Structuring a construction loan can be a tricky proposition, with developers wading through a sea of legal language fraught with potential pitfalls and hidden costs.

While the largest affordable housing developers often wield diverse resources to seamlessly guide them through the process, less experienced smaller and mid-sized developers may see their projects come apart at the seams based on how the loan was structured.

We asked some of the top affordable housing developers, including The NRP Group, Volunteers of America, and McCormack Baron Salazar, to identify best practices as well as some of the pitfalls developers often experience.

Read it, and read it again

One of the most common mistakes developers make when negotiating a construction loan is also one of the most avoidable. “Developers sometimes simply don’t read the loan documents,” said Robert Gibson, a financial analyst with Volunteers of America. “You tend to think that they’re all cookie-cutter, and it’s just standard legal language, but there’s always going to be a lot of business terms in there.”

Every lender has a different way of putting loan documents together—some lenders will have 30 different agreements as part of the overall construction loan, while others may condense the language to five documents. “Every document is equally important and every document tends to cross-reference itself, so it’s important to be very detailed in terms of understanding what you’re agreeing to,” said Gibson.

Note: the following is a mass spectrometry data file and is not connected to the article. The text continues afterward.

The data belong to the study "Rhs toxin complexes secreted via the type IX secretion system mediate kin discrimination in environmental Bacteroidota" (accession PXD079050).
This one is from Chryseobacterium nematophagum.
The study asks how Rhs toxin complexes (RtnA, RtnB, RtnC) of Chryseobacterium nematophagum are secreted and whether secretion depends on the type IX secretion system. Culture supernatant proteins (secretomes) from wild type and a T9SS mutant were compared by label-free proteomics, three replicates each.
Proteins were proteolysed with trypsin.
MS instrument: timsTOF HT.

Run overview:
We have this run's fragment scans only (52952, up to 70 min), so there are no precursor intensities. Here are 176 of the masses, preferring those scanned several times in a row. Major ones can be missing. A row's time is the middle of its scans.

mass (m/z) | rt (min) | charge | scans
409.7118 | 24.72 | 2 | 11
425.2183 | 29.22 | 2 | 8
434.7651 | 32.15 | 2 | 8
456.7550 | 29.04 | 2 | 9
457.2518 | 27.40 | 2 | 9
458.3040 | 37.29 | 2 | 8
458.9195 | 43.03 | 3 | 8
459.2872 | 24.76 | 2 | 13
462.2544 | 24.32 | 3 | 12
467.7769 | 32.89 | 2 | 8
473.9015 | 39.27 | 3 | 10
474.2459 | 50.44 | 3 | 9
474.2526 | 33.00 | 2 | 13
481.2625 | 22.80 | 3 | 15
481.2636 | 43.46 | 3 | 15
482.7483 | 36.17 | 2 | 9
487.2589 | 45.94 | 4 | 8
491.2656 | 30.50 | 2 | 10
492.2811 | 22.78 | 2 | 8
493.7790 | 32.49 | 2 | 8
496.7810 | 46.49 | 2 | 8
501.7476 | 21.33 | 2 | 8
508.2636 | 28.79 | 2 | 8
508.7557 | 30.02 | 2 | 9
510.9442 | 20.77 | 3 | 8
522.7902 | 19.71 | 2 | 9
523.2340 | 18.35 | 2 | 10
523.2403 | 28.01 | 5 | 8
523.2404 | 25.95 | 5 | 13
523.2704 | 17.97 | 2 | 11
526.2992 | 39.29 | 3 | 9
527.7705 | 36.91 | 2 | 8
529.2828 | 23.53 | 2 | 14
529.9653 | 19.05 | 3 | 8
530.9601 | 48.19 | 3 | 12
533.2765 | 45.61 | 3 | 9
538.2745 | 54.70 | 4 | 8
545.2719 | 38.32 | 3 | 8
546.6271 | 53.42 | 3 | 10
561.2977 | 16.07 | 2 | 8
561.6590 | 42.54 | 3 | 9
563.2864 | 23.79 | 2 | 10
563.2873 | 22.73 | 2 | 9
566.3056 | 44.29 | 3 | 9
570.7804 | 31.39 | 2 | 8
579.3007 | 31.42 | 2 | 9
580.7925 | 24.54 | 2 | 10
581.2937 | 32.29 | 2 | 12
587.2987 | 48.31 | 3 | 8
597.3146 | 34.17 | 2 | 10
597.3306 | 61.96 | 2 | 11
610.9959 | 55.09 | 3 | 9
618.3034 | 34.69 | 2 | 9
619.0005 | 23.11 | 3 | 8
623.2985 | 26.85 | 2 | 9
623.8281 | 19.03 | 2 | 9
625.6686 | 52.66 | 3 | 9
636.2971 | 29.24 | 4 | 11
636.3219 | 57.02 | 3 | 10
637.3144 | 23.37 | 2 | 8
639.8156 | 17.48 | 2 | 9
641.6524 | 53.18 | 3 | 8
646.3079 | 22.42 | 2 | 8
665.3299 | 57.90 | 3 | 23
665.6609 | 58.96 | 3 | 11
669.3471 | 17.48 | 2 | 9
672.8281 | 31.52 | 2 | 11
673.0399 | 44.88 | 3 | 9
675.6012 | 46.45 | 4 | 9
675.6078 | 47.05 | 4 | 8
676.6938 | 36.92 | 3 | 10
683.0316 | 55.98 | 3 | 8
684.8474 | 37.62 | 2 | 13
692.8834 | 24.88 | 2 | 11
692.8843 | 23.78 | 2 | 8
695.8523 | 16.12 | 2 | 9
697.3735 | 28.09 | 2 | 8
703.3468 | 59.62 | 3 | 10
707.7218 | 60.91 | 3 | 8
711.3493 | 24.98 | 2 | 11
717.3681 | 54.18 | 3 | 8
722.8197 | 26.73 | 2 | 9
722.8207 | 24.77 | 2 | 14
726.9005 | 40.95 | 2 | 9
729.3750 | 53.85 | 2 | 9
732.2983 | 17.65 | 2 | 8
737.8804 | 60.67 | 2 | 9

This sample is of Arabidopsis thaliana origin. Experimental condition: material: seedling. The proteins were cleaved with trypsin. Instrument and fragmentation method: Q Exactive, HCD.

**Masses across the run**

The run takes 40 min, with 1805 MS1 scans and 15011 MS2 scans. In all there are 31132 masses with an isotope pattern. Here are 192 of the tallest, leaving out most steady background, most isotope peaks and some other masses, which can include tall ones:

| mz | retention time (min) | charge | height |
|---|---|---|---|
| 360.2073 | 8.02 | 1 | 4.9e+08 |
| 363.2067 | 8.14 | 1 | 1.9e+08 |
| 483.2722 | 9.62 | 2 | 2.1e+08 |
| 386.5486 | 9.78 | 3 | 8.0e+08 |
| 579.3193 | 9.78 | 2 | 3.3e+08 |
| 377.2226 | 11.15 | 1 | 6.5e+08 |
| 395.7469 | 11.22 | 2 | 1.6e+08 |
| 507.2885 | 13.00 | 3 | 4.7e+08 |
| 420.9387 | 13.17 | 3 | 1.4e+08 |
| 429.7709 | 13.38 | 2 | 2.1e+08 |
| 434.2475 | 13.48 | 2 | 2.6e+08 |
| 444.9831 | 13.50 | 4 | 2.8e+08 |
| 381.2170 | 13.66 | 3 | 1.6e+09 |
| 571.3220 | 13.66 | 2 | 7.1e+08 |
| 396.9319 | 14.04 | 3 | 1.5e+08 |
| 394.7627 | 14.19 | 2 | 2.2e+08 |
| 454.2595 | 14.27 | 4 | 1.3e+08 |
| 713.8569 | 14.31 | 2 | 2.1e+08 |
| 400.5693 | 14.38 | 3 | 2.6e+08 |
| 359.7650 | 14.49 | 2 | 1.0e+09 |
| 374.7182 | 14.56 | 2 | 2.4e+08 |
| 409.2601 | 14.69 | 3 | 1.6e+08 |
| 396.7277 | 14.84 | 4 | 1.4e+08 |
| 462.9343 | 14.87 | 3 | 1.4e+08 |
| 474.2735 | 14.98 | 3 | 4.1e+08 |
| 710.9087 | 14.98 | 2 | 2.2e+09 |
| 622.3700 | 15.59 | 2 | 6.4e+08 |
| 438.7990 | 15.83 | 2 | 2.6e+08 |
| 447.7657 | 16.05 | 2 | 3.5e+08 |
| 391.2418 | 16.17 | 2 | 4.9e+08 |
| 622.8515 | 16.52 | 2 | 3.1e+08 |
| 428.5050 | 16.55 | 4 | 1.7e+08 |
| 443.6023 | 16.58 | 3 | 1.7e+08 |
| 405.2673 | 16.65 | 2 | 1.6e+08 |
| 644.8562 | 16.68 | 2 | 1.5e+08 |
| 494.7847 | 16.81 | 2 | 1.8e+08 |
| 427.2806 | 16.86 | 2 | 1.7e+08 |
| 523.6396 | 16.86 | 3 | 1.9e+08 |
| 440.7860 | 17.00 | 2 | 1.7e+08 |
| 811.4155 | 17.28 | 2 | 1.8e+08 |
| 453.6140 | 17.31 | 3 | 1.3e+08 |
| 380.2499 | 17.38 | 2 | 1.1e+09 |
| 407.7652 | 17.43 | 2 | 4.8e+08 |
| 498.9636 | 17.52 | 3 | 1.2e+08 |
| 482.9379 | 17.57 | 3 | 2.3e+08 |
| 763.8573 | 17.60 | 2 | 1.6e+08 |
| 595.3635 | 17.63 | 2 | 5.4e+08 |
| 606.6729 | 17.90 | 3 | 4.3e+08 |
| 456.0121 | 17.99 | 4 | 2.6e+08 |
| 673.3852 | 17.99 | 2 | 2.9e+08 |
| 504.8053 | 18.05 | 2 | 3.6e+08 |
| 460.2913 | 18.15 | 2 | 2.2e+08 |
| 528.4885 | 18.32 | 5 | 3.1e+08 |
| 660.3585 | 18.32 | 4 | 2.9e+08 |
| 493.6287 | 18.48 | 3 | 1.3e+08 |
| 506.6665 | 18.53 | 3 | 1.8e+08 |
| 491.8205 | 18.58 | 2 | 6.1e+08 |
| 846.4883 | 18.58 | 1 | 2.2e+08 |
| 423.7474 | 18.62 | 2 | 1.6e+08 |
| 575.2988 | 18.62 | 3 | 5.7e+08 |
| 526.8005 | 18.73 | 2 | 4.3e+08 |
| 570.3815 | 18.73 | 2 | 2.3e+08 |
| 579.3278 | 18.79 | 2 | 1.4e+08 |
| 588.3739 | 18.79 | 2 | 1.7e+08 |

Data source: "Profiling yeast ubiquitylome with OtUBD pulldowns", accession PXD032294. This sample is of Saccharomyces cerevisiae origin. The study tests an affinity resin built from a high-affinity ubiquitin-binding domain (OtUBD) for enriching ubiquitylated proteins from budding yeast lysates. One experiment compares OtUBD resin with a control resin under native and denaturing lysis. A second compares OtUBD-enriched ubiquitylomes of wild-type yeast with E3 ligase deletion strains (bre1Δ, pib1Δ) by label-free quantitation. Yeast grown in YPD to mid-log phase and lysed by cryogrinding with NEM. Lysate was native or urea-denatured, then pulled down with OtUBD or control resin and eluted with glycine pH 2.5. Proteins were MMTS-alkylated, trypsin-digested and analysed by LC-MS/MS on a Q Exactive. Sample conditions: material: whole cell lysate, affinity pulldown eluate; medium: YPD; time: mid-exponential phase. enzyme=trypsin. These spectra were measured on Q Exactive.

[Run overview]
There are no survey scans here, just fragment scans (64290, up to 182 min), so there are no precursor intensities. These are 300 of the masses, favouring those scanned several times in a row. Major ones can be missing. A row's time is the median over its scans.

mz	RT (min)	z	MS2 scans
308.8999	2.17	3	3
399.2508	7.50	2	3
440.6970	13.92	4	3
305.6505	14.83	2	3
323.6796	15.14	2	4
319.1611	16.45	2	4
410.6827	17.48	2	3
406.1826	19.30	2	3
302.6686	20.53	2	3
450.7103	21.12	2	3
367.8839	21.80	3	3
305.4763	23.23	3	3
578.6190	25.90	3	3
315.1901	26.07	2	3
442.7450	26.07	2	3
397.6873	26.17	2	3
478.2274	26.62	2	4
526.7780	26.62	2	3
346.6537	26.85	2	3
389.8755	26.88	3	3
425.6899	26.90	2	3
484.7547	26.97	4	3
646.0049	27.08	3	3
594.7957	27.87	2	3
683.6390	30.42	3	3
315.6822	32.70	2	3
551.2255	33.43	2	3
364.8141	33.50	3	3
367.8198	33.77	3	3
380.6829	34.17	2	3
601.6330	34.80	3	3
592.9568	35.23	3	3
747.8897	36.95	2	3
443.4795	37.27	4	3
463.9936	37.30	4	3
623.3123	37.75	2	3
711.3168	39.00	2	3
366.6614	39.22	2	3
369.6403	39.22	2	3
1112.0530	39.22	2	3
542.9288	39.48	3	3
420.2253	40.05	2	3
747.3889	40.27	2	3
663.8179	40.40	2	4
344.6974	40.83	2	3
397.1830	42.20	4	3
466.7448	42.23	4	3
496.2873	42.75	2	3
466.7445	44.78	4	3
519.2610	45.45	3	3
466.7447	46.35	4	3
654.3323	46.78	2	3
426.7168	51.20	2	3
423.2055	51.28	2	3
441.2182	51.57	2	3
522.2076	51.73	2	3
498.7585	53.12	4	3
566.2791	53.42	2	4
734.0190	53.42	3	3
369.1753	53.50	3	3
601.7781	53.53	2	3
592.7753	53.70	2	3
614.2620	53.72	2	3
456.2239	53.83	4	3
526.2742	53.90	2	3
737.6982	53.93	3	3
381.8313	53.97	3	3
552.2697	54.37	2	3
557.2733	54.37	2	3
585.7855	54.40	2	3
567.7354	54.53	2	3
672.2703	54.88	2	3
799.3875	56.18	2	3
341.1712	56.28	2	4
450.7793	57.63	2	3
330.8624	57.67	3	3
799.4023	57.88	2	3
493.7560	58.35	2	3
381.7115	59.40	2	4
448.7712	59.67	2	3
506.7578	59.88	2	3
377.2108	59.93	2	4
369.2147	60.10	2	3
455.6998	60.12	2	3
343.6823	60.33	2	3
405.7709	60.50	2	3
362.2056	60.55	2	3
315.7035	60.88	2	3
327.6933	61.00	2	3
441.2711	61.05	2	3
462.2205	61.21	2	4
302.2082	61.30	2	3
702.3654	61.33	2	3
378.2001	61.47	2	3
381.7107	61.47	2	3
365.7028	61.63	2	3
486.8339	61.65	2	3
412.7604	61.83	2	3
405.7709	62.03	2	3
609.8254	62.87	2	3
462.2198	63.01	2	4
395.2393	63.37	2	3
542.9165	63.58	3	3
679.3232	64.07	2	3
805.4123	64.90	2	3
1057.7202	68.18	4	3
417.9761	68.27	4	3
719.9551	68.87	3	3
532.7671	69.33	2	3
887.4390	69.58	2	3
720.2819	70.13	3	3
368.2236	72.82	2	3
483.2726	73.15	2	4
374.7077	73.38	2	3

Developers would do best to hire legal counsel, but relying on lawyers too much can lead to another pitfall, one that taught Volunteers of America a valuable lesson early on. “The attorney is going to read it for legal terminology, but the attorney may not be reading it for the business points of the deal,” said Tom Turnbull, vice president of financial services at VOA.

“In our early stages of development, we had a number of documents that our attorneys thought were fine, and then when we got them in the business office, they had deal points that were very difficult for us to live up to,” Turnbull said. “After the fact, there’s very little you can do.”

Flexibility/loan period

Underestimating the task at hand—not asking for enough money—is easy to do, especially considering that the smaller the loan the more likely it is to be approved. However, you can’t put a price on the value of sizing the debt right the first time.

The best possible case shouldn’t be the scenario a developer structures its budget around. “It’s a lot better to be realistic in putting together your budget assumptions, and not [use] the best case in terms of how quickly you could get it done if there were no weather delays, for instance—because it just doesn’t happen,” said Kevin McCormack, president of developer McCormack Baron Salazar. “You need to build that time in.”

Timing is everything. Construction loans are moving targets, contingent on the timing of the permanent financing. Not allowing enough time for the construction phase to finish before the permanent loan is scheduled to start is a common stumbling block.

“If you have a commitment that says you must deliver a permanent loan 18 months from now, and that you need 90 days of stabilized occupancy of 90 percent plus, that means you need to be completely leased in 15 months,” said McCormack.

Paying a premium to extend the permanent commitment may be prudent in some cases. “Maybe what you need to do is talk to the permanent lender, and [end up] paying a little bit more, getting a commitment that runs out to 21 months,” said McCormack.